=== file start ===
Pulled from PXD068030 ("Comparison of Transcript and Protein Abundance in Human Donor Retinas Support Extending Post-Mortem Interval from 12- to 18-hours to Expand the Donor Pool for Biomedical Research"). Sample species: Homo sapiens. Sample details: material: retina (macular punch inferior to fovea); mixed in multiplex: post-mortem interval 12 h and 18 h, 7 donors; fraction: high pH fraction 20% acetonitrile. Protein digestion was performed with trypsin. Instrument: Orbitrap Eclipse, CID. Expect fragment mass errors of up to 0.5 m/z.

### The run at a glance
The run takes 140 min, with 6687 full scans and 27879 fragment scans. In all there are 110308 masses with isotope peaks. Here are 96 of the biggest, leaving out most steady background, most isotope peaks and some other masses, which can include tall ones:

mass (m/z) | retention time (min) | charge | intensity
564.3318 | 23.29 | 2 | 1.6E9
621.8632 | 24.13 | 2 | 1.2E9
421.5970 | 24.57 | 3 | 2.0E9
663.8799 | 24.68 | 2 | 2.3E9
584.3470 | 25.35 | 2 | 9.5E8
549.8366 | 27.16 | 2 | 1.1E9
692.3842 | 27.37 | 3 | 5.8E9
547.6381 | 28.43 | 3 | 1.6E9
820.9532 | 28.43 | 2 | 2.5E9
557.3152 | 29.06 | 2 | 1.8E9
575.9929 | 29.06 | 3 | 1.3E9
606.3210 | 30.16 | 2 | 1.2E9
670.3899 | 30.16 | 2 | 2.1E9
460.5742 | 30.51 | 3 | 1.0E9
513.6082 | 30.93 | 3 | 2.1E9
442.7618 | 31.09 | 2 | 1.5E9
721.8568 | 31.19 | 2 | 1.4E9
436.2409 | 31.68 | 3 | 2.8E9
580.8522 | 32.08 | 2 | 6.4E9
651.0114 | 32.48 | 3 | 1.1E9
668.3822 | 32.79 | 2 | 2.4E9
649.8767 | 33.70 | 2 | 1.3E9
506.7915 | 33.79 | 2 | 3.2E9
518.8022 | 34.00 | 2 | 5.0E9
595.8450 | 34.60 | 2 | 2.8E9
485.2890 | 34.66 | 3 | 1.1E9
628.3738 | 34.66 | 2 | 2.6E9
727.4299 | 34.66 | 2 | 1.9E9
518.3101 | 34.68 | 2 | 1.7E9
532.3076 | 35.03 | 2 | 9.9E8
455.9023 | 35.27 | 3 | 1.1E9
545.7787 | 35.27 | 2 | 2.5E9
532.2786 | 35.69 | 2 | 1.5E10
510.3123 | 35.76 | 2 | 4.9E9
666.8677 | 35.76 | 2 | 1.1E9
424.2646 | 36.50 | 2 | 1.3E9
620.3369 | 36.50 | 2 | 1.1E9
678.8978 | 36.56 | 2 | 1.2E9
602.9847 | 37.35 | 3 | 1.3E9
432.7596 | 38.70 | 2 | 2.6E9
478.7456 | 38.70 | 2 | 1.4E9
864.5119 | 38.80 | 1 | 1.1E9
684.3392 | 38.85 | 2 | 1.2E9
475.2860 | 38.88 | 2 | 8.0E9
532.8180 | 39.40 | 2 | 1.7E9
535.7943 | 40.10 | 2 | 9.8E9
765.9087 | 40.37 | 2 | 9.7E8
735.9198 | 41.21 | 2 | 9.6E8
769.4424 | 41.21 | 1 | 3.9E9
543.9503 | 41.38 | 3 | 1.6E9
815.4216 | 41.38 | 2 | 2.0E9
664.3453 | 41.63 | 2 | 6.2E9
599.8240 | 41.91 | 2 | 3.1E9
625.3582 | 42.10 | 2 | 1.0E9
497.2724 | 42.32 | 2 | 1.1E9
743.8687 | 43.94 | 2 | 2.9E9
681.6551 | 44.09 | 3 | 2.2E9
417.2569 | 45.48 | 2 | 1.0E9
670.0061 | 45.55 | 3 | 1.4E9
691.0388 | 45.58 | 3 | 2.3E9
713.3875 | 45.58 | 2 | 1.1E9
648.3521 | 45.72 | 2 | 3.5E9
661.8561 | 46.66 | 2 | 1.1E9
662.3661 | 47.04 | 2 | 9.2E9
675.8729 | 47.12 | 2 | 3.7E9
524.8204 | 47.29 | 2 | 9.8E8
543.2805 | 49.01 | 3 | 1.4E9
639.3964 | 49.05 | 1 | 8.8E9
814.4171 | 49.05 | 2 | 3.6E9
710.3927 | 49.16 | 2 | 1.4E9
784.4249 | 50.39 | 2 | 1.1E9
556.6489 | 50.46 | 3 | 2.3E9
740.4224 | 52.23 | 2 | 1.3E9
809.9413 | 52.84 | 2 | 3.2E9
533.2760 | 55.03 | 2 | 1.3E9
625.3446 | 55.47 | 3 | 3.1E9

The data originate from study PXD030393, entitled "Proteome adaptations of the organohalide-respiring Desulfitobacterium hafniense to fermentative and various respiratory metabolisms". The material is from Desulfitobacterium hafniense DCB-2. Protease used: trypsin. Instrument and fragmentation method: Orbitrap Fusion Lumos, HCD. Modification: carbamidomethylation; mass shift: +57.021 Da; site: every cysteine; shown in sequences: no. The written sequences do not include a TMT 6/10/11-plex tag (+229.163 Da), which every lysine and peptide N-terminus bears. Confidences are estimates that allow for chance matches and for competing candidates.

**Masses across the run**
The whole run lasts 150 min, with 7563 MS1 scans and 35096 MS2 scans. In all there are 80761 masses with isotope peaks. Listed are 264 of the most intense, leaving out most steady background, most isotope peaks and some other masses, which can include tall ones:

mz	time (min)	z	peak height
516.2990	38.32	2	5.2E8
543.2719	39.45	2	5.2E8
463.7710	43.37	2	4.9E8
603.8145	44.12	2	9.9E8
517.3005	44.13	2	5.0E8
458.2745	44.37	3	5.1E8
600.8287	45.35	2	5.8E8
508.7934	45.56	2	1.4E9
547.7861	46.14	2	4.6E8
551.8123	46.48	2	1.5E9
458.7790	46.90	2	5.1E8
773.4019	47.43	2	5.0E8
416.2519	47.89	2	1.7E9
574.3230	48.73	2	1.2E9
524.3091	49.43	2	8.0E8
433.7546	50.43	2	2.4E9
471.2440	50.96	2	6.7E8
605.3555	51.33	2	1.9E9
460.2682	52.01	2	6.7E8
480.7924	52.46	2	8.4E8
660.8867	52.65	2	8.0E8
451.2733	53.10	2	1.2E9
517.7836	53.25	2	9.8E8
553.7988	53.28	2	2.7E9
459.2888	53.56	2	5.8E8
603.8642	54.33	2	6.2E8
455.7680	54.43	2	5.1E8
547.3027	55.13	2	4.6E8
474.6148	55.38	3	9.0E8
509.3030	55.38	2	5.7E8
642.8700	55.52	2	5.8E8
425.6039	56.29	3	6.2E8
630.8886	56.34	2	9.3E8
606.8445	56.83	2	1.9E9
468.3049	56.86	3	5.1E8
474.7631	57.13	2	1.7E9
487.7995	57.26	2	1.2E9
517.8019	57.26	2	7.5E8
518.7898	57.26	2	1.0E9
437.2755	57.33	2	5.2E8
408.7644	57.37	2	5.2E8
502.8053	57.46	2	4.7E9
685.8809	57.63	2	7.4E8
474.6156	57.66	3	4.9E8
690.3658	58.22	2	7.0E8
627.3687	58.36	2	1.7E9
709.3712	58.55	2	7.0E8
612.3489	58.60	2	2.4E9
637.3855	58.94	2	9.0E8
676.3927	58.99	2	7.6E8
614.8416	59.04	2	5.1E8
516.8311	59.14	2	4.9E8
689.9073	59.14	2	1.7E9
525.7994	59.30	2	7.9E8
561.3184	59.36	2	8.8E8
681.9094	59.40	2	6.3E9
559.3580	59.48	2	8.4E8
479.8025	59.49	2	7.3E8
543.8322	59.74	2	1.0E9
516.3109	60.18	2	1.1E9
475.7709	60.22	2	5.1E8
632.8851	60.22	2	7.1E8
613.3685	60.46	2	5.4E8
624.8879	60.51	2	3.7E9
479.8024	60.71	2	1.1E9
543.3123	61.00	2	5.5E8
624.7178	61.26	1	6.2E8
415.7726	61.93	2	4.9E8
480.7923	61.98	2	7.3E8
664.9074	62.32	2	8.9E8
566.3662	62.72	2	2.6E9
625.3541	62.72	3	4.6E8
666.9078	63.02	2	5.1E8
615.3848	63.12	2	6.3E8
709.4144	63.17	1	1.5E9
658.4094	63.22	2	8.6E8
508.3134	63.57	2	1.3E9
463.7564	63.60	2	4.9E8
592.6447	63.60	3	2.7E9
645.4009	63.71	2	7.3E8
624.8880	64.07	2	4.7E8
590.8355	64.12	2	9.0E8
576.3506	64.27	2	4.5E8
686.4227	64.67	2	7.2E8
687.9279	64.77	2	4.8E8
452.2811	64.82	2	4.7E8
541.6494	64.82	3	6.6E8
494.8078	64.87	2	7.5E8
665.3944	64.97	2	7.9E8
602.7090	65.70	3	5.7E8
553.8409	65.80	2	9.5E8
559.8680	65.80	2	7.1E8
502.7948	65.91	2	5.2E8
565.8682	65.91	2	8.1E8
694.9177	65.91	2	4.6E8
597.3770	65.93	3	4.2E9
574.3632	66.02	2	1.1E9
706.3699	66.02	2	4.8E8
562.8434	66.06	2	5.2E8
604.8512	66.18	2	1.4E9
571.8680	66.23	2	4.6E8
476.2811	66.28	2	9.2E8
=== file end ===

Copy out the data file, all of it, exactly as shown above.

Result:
Pulled from PXD068030 ("Comparison of Transcript and Protein Abundance in Human Donor Retinas Support Extending Post-Mortem Interval from 12- to 18-hours to Expand the Donor Pool for Biomedical Research"). Sample species: Homo sapiens. Sample details: material: retina (macular punch inferior to fovea); mixed in multiplex: post-mortem interval 12 h and 18 h, 7 donors; fraction: high pH fraction 20% acetonitrile. Protein digestion was performed with trypsin. Instrument: Orbitrap Eclipse, CID. Expect fragment mass errors of up to 0.5 m/z.

### The run at a glance
The run takes 140 min, with 6687 full scans and 27879 fragment scans. In all there are 110308 masses with isotope peaks. Here are 96 of the biggest, leaving out most steady background, most isotope peaks and some other masses, which can include tall ones:

mass (m/z) | retention time (min) | charge | intensity
564.3318 | 23.29 | 2 | 1.6E9
621.8632 | 24.13 | 2 | 1.2E9
421.5970 | 24.57 | 3 | 2.0E9
663.8799 | 24.68 | 2 | 2.3E9
584.3470 | 25.35 | 2 | 9.5E8
549.8366 | 27.16 | 2 | 1.1E9
692.3842 | 27.37 | 3 | 5.8E9
547.6381 | 28.43 | 3 | 1.6E9
820.9532 | 28.43 | 2 | 2.5E9
557.3152 | 29.06 | 2 | 1.8E9
575.9929 | 29.06 | 3 | 1.3E9
606.3210 | 30.16 | 2 | 1.2E9
670.3899 | 30.16 | 2 | 2.1E9
460.5742 | 30.51 | 3 | 1.0E9
513.6082 | 30.93 | 3 | 2.1E9
442.7618 | 31.09 | 2 | 1.5E9
721.8568 | 31.19 | 2 | 1.4E9
436.2409 | 31.68 | 3 | 2.8E9
580.8522 | 32.08 | 2 | 6.4E9
651.0114 | 32.48 | 3 | 1.1E9
668.3822 | 32.79 | 2 | 2.4E9
649.8767 | 33.70 | 2 | 1.3E9
506.7915 | 33.79 | 2 | 3.2E9
518.8022 | 34.00 | 2 | 5.0E9
595.8450 | 34.60 | 2 | 2.8E9
485.2890 | 34.66 | 3 | 1.1E9
628.3738 | 34.66 | 2 | 2.6E9
727.4299 | 34.66 | 2 | 1.9E9
518.3101 | 34.68 | 2 | 1.7E9
532.3076 | 35.03 | 2 | 9.9E8
455.9023 | 35.27 | 3 | 1.1E9
545.7787 | 35.27 | 2 | 2.5E9
532.2786 | 35.69 | 2 | 1.5E10
510.3123 | 35.76 | 2 | 4.9E9
666.8677 | 35.76 | 2 | 1.1E9
424.2646 | 36.50 | 2 | 1.3E9
620.3369 | 36.50 | 2 | 1.1E9
678.8978 | 36.56 | 2 | 1.2E9
602.9847 | 37.35 | 3 | 1.3E9
432.7596 | 38.70 | 2 | 2.6E9
478.7456 | 38.70 | 2 | 1.4E9
864.5119 | 38.80 | 1 | 1.1E9
684.3392 | 38.85 | 2 | 1.2E9
475.2860 | 38.88 | 2 | 8.0E9
532.8180 | 39.40 | 2 | 1.7E9
535.7943 | 40.10 | 2 | 9.8E9
765.9087 | 40.37 | 2 | 9.7E8
735.9198 | 41.21 | 2 | 9.6E8
769.4424 | 41.21 | 1 | 3.9E9
543.9503 | 41.38 | 3 | 1.6E9
815.4216 | 41.38 | 2 | 2.0E9
664.3453 | 41.63 | 2 | 6.2E9
599.8240 | 41.91 | 2 | 3.1E9
625.3582 | 42.10 | 2 | 1.0E9
497.2724 | 42.32 | 2 | 1.1E9
743.8687 | 43.94 | 2 | 2.9E9
681.6551 | 44.09 | 3 | 2.2E9
417.2569 | 45.48 | 2 | 1.0E9
670.0061 | 45.55 | 3 | 1.4E9
691.0388 | 45.58 | 3 | 2.3E9
713.3875 | 45.58 | 2 | 1.1E9
648.3521 | 45.72 | 2 | 3.5E9
661.8561 | 46.66 | 2 | 1.1E9
662.3661 | 47.04 | 2 | 9.2E9
675.8729 | 47.12 | 2 | 3.7E9
524.8204 | 47.29 | 2 | 9.8E8
543.2805 | 49.01 | 3 | 1.4E9
639.3964 | 49.05 | 1 | 8.8E9
814.4171 | 49.05 | 2 | 3.6E9
710.3927 | 49.16 | 2 | 1.4E9
784.4249 | 50.39 | 2 | 1.1E9
556.6489 | 50.46 | 3 | 2.3E9
740.4224 | 52.23 | 2 | 1.3E9
809.9413 | 52.84 | 2 | 3.2E9
533.2760 | 55.03 | 2 | 1.3E9
625.3446 | 55.47 | 3 | 3.1E9

The data originate from study PXD030393, entitled "Proteome adaptations of the organohalide-respiring Desulfitobacterium hafniense to fermentative and various respiratory metabolisms". The material is from Desulfitobacterium hafniense DCB-2. Protease used: trypsin. Instrument and fragmentation method: Orbitrap Fusion Lumos, HCD. Modification: carbamidomethylation; mass shift: +57.021 Da; site: every cysteine; shown in sequences: no. The written sequences do not include a TMT 6/10/11-plex tag (+229.163 Da), which every lysine and peptide N-terminus bears. Confidences are estimates that allow for chance matches and for competing candidates.

**Masses across the run**
The whole run lasts 150 min, with 7563 MS1 scans and 35096 MS2 scans. In all there are 80761 masses with isotope peaks. Listed are 264 of the most intense, leaving out most steady background, most isotope peaks and some other masses, which can include tall ones:

mz	time (min)	z	peak height
516.2990	38.32	2	5.2E8
543.2719	39.45	2	5.2E8
463.7710	43.37	2	4.9E8
603.8145	44.12	2	9.9E8
517.3005	44.13	2	5.0E8
458.2745	44.37	3	5.1E8
600.8287	45.35	2	5.8E8
508.7934	45.56	2	1.4E9
547.7861	46.14	2	4.6E8
551.8123	46.48	2	1.5E9
458.7790	46.90	2	5.1E8
773.4019	47.43	2	5.0E8
416.2519	47.89	2	1.7E9
574.3230	48.73	2	1.2E9
524.3091	49.43	2	8.0E8
433.7546	50.43	2	2.4E9
471.2440	50.96	2	6.7E8
605.3555	51.33	2	1.9E9
460.2682	52.01	2	6.7E8
480.7924	52.46	2	8.4E8
660.8867	52.65	2	8.0E8
451.2733	53.10	2	1.2E9
517.7836	53.25	2	9.8E8
553.7988	53.28	2	2.7E9
459.2888	53.56	2	5.8E8
603.8642	54.33	2	6.2E8
455.7680	54.43	2	5.1E8
547.3027	55.13	2	4.6E8
474.6148	55.38	3	9.0E8
509.3030	55.38	2	5.7E8
642.8700	55.52	2	5.8E8
425.6039	56.29	3	6.2E8
630.8886	56.34	2	9.3E8
606.8445	56.83	2	1.9E9
468.3049	56.86	3	5.1E8
474.7631	57.13	2	1.7E9
487.7995	57.26	2	1.2E9
517.8019	57.26	2	7.5E8
518.7898	57.26	2	1.0E9
437.2755	57.33	2	5.2E8
408.7644	57.37	2	5.2E8
502.8053	57.46	2	4.7E9
685.8809	57.63	2	7.4E8
474.6156	57.66	3	4.9E8
690.3658	58.22	2	7.0E8
627.3687	58.36	2	1.7E9
709.3712	58.55	2	7.0E8
612.3489	58.60	2	2.4E9
637.3855	58.94	2	9.0E8
676.3927	58.99	2	7.6E8
614.8416	59.04	2	5.1E8
516.8311	59.14	2	4.9E8
689.9073	59.14	2	1.7E9
525.7994	59.30	2	7.9E8
561.3184	59.36	2	8.8E8
681.9094	59.40	2	6.3E9
559.3580	59.48	2	8.4E8
479.8025	59.49	2	7.3E8
543.8322	59.74	2	1.0E9
516.3109	60.18	2	1.1E9
475.7709	60.22	2	5.1E8
632.8851	60.22	2	7.1E8
613.3685	60.46	2	5.4E8
624.8879	60.51	2	3.7E9
479.8024	60.71	2	1.1E9
543.3123	61.00	2	5.5E8
624.7178	61.26	1	6.2E8
415.7726	61.93	2	4.9E8
480.7923	61.98	2	7.3E8
664.9074	62.32	2	8.9E8
566.3662	62.72	2	2.6E9
625.3541	62.72	3	4.6E8
666.9078	63.02	2	5.1E8
615.3848	63.12	2	6.3E8
709.4144	63.17	1	1.5E9
658.4094	63.22	2	8.6E8
508.3134	63.57	2	1.3E9
463.7564	63.60	2	4.9E8
592.6447	63.60	3	2.7E9
645.4009	63.71	2	7.3E8
624.8880	64.07	2	4.7E8
590.8355	64.12	2	9.0E8
576.3506	64.27	2	4.5E8
686.4227	64.67	2	7.2E8
687.9279	64.77	2	4.8E8
452.2811	64.82	2	4.7E8
541.6494	64.82	3	6.6E8
494.8078	64.87	2	7.5E8
665.3944	64.97	2	7.9E8
602.7090	65.70	3	5.7E8
553.8409	65.80	2	9.5E8
559.8680	65.80	2	7.1E8
502.7948	65.91	2	5.2E8
565.8682	65.91	2	8.1E8
694.9177	65.91	2	4.6E8
597.3770	65.93	3	4.2E9
574.3632	66.02	2	1.1E9
706.3699	66.02	2	4.8E8
562.8434	66.06	2	5.2E8
604.8512	66.18	2	1.4E9
571.8680	66.23	2	4.6E8
476.2811	66.28	2	9.2E8